13. Kait Blake, Administrative Director, Kickstart Disability Arts and Culture: Thank you.

This bill does not adequately address the complexities of poverty. Poverty is not an absence of sufficient income. Poverty is built into the social relations and power inequities inherent in our systems, our society and our institutions.

This bill does not address the sheer inaccessibility of the social assistance programs, systems and institutions and does not attend to the discrimination and violence that disabled people face within them.

The bill does not account for how many are excluded or inadequately served, let alone the fact that it is disappointingly minimal in its goal. The reduction of poverty still leaves our communities in dismal condition.

Jenna approaches this feedback from the point of the incredible privilege of being White, growing up in the middle upper class and having a PhD in critical disability studies. Within those pieces, nothing in how Jenna and Kickstart was invited to come to this table adequately supported in giving the type of meaningful feedback, as in every step of this process, has been inaccessible from our point of view, as disabled people.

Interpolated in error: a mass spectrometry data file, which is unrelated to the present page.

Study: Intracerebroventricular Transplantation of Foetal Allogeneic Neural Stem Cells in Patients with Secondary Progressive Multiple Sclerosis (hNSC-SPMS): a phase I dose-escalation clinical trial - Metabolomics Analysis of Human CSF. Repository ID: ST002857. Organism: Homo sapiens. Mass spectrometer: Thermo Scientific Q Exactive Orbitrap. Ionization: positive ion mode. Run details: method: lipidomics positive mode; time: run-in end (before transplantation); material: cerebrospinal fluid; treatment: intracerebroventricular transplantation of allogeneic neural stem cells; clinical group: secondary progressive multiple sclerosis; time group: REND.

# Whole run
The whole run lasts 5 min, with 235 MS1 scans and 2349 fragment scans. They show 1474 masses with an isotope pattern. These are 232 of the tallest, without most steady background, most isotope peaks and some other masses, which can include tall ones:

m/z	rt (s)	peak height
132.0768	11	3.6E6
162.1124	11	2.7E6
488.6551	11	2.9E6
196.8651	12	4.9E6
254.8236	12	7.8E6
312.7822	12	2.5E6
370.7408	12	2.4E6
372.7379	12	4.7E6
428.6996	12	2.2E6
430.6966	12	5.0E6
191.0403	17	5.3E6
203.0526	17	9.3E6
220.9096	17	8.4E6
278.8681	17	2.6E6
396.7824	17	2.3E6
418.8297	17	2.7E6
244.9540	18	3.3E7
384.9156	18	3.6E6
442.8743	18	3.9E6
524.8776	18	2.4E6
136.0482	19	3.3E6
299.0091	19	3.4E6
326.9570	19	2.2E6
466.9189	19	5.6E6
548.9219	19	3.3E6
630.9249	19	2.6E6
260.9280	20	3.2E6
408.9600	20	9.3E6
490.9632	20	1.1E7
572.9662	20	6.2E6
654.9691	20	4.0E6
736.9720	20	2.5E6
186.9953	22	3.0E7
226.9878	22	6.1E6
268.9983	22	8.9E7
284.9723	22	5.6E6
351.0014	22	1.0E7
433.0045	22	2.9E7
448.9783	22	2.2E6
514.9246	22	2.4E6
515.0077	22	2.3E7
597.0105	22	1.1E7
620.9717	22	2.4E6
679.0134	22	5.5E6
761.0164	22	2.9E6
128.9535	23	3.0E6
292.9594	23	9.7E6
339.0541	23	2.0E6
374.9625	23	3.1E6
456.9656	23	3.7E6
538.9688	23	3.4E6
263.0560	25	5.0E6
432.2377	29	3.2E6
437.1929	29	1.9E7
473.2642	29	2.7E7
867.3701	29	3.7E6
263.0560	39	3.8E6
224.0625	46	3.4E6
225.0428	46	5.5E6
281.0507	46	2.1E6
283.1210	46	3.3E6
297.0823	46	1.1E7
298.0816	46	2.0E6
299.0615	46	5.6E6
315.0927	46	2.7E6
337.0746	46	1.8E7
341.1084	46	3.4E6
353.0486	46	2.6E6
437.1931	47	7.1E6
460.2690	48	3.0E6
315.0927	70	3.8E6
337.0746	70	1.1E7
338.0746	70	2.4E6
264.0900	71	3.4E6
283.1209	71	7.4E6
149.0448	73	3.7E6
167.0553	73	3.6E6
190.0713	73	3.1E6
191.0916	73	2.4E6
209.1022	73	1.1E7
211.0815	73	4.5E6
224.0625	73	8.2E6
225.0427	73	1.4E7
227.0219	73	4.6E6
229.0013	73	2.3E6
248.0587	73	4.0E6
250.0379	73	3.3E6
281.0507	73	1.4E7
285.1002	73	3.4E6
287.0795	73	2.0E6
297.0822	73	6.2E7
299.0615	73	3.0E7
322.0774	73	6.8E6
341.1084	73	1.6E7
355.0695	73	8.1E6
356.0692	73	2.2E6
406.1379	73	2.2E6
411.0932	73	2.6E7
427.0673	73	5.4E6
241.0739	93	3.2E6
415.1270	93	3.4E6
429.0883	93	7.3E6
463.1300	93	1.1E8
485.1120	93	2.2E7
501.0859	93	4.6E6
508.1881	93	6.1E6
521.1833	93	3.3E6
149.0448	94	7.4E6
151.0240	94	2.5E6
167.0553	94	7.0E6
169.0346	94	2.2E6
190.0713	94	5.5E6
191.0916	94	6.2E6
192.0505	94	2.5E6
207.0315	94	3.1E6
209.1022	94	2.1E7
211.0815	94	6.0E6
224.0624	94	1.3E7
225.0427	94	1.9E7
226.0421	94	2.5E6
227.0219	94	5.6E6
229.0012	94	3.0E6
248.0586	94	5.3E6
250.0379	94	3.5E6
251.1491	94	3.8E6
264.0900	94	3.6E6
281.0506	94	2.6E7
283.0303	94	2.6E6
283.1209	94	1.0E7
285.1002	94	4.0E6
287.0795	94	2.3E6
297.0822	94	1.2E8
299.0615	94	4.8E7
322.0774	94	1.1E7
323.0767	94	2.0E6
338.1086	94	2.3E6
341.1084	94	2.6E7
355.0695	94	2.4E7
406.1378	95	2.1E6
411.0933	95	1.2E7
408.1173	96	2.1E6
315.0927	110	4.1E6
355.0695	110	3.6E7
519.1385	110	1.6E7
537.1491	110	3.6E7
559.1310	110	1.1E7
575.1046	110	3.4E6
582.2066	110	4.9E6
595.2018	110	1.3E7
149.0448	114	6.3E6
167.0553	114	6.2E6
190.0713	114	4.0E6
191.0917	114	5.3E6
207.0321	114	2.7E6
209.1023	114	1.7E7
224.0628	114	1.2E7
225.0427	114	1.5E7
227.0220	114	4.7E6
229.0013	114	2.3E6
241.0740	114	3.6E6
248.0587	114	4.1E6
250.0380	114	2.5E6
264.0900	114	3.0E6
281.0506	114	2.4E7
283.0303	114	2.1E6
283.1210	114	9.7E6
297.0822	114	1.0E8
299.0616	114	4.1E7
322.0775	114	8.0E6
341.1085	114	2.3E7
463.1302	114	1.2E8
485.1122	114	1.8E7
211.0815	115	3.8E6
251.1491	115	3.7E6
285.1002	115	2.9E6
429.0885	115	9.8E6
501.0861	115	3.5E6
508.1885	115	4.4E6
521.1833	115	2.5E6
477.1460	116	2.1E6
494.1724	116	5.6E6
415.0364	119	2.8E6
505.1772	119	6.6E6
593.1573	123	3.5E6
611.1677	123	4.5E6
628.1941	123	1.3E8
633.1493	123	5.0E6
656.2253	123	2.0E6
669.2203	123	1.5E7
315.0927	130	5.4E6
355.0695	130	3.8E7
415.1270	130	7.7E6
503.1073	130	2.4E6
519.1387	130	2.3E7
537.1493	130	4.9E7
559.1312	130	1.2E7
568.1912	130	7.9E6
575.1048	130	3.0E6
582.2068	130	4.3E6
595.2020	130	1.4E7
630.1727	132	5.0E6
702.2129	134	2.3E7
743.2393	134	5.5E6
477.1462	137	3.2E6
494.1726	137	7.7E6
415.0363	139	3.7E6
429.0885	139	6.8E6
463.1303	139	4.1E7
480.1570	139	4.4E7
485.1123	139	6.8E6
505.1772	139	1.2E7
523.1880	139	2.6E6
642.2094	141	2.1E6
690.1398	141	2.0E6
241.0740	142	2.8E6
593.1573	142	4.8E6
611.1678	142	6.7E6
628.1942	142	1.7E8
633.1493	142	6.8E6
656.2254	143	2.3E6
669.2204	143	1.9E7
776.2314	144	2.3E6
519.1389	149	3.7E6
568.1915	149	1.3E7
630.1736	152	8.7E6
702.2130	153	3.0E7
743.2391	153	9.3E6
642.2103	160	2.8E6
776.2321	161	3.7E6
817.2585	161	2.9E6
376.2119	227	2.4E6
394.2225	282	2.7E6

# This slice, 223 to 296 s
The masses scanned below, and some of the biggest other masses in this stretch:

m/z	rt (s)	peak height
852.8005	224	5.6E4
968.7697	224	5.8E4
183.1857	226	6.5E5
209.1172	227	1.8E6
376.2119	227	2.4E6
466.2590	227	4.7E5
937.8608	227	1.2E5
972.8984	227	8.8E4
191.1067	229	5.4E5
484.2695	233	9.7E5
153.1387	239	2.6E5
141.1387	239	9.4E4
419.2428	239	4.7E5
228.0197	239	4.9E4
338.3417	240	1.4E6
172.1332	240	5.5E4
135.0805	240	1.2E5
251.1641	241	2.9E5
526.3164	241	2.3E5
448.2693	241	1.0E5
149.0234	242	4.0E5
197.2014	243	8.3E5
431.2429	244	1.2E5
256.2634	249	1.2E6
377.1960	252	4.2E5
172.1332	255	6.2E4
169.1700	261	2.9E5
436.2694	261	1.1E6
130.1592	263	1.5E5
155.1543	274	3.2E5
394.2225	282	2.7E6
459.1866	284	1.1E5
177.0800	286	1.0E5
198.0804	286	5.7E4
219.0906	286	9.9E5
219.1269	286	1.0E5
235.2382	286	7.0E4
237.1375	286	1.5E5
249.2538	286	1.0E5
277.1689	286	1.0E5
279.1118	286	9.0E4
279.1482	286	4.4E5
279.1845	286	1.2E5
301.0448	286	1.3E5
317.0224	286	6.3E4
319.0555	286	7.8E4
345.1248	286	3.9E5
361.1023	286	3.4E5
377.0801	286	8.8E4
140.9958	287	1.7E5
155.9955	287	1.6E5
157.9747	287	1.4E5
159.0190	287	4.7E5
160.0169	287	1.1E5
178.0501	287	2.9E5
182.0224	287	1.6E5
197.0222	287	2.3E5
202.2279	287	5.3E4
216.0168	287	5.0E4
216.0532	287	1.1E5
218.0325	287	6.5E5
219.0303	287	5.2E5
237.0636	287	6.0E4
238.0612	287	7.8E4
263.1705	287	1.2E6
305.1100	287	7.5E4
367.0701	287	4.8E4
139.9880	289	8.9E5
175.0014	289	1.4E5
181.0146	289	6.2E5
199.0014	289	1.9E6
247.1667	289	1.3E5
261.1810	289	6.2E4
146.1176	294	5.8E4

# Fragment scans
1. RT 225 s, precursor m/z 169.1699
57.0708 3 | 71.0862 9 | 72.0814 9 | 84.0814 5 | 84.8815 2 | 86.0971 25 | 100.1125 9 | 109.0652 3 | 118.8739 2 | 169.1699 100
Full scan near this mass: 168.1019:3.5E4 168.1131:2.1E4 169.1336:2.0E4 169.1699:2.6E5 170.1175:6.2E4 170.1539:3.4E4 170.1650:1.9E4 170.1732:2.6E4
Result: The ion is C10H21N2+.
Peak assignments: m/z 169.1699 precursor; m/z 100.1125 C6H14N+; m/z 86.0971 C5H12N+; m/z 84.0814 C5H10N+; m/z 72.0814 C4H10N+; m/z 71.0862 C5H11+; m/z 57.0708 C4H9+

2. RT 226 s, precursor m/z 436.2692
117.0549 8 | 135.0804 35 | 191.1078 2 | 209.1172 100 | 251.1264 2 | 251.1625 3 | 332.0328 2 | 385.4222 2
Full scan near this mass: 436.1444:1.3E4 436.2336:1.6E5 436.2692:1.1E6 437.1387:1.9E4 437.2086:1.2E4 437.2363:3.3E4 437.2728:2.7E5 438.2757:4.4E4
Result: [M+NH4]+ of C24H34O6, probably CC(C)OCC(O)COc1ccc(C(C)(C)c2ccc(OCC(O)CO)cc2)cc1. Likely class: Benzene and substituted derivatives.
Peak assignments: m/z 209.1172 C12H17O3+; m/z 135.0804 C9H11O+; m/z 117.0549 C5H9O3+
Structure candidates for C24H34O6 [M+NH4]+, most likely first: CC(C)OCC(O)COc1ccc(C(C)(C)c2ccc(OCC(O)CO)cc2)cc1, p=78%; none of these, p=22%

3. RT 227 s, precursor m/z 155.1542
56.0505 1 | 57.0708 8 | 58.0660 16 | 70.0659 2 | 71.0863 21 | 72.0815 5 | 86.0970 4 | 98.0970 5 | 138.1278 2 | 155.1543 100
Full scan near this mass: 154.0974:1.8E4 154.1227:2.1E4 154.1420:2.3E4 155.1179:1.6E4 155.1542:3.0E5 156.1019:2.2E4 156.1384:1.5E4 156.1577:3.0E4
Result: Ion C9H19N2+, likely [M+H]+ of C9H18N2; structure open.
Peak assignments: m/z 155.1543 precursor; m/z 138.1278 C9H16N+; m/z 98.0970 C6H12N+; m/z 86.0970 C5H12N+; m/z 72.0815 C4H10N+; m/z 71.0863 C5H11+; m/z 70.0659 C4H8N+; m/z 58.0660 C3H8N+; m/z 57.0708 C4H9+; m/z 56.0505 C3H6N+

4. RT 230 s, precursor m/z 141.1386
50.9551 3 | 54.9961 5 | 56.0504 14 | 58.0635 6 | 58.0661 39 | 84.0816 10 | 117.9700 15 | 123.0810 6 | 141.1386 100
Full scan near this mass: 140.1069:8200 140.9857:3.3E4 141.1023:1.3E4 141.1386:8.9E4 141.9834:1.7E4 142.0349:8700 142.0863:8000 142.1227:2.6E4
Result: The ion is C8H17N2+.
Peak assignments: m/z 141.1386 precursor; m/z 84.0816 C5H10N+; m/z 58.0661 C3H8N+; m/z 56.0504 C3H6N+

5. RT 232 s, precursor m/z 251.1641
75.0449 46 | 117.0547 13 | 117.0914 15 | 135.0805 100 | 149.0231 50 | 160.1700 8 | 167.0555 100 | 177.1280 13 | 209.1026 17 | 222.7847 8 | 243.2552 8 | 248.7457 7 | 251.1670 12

Nothing about us without us would mean that we are involved in meaningful change in this bill at all stages. Currently, we do not see how that has been built into this process. Surely you all know this. You have been told this and you are able to understand that this is the way it is designed to go, with a lot of performative inclusion knowing that inclusion means that your table is set, dressed and ready for service and the best you might do is put a coaster under one leg to slightly improve the wobbles in a superficial way.

The best that I can say to you, on behalf of Jenna and Kickstart, is that we dont see any meaningful attention being given to the unique needs of disabled artists, the experience of the gig economy and unstable work, and the dismal ways in which disabled artists and arts administrators are funded and resourced. We do not see any meaningful consideration for things like episodic disabilities, nor the faulty and inaccessible process of getting adequate proof of being disabled, or being disabled enough, or disabled in the right way. There is also no accounting for the influence of racism and anti-indigeneity in our frame of disability rights.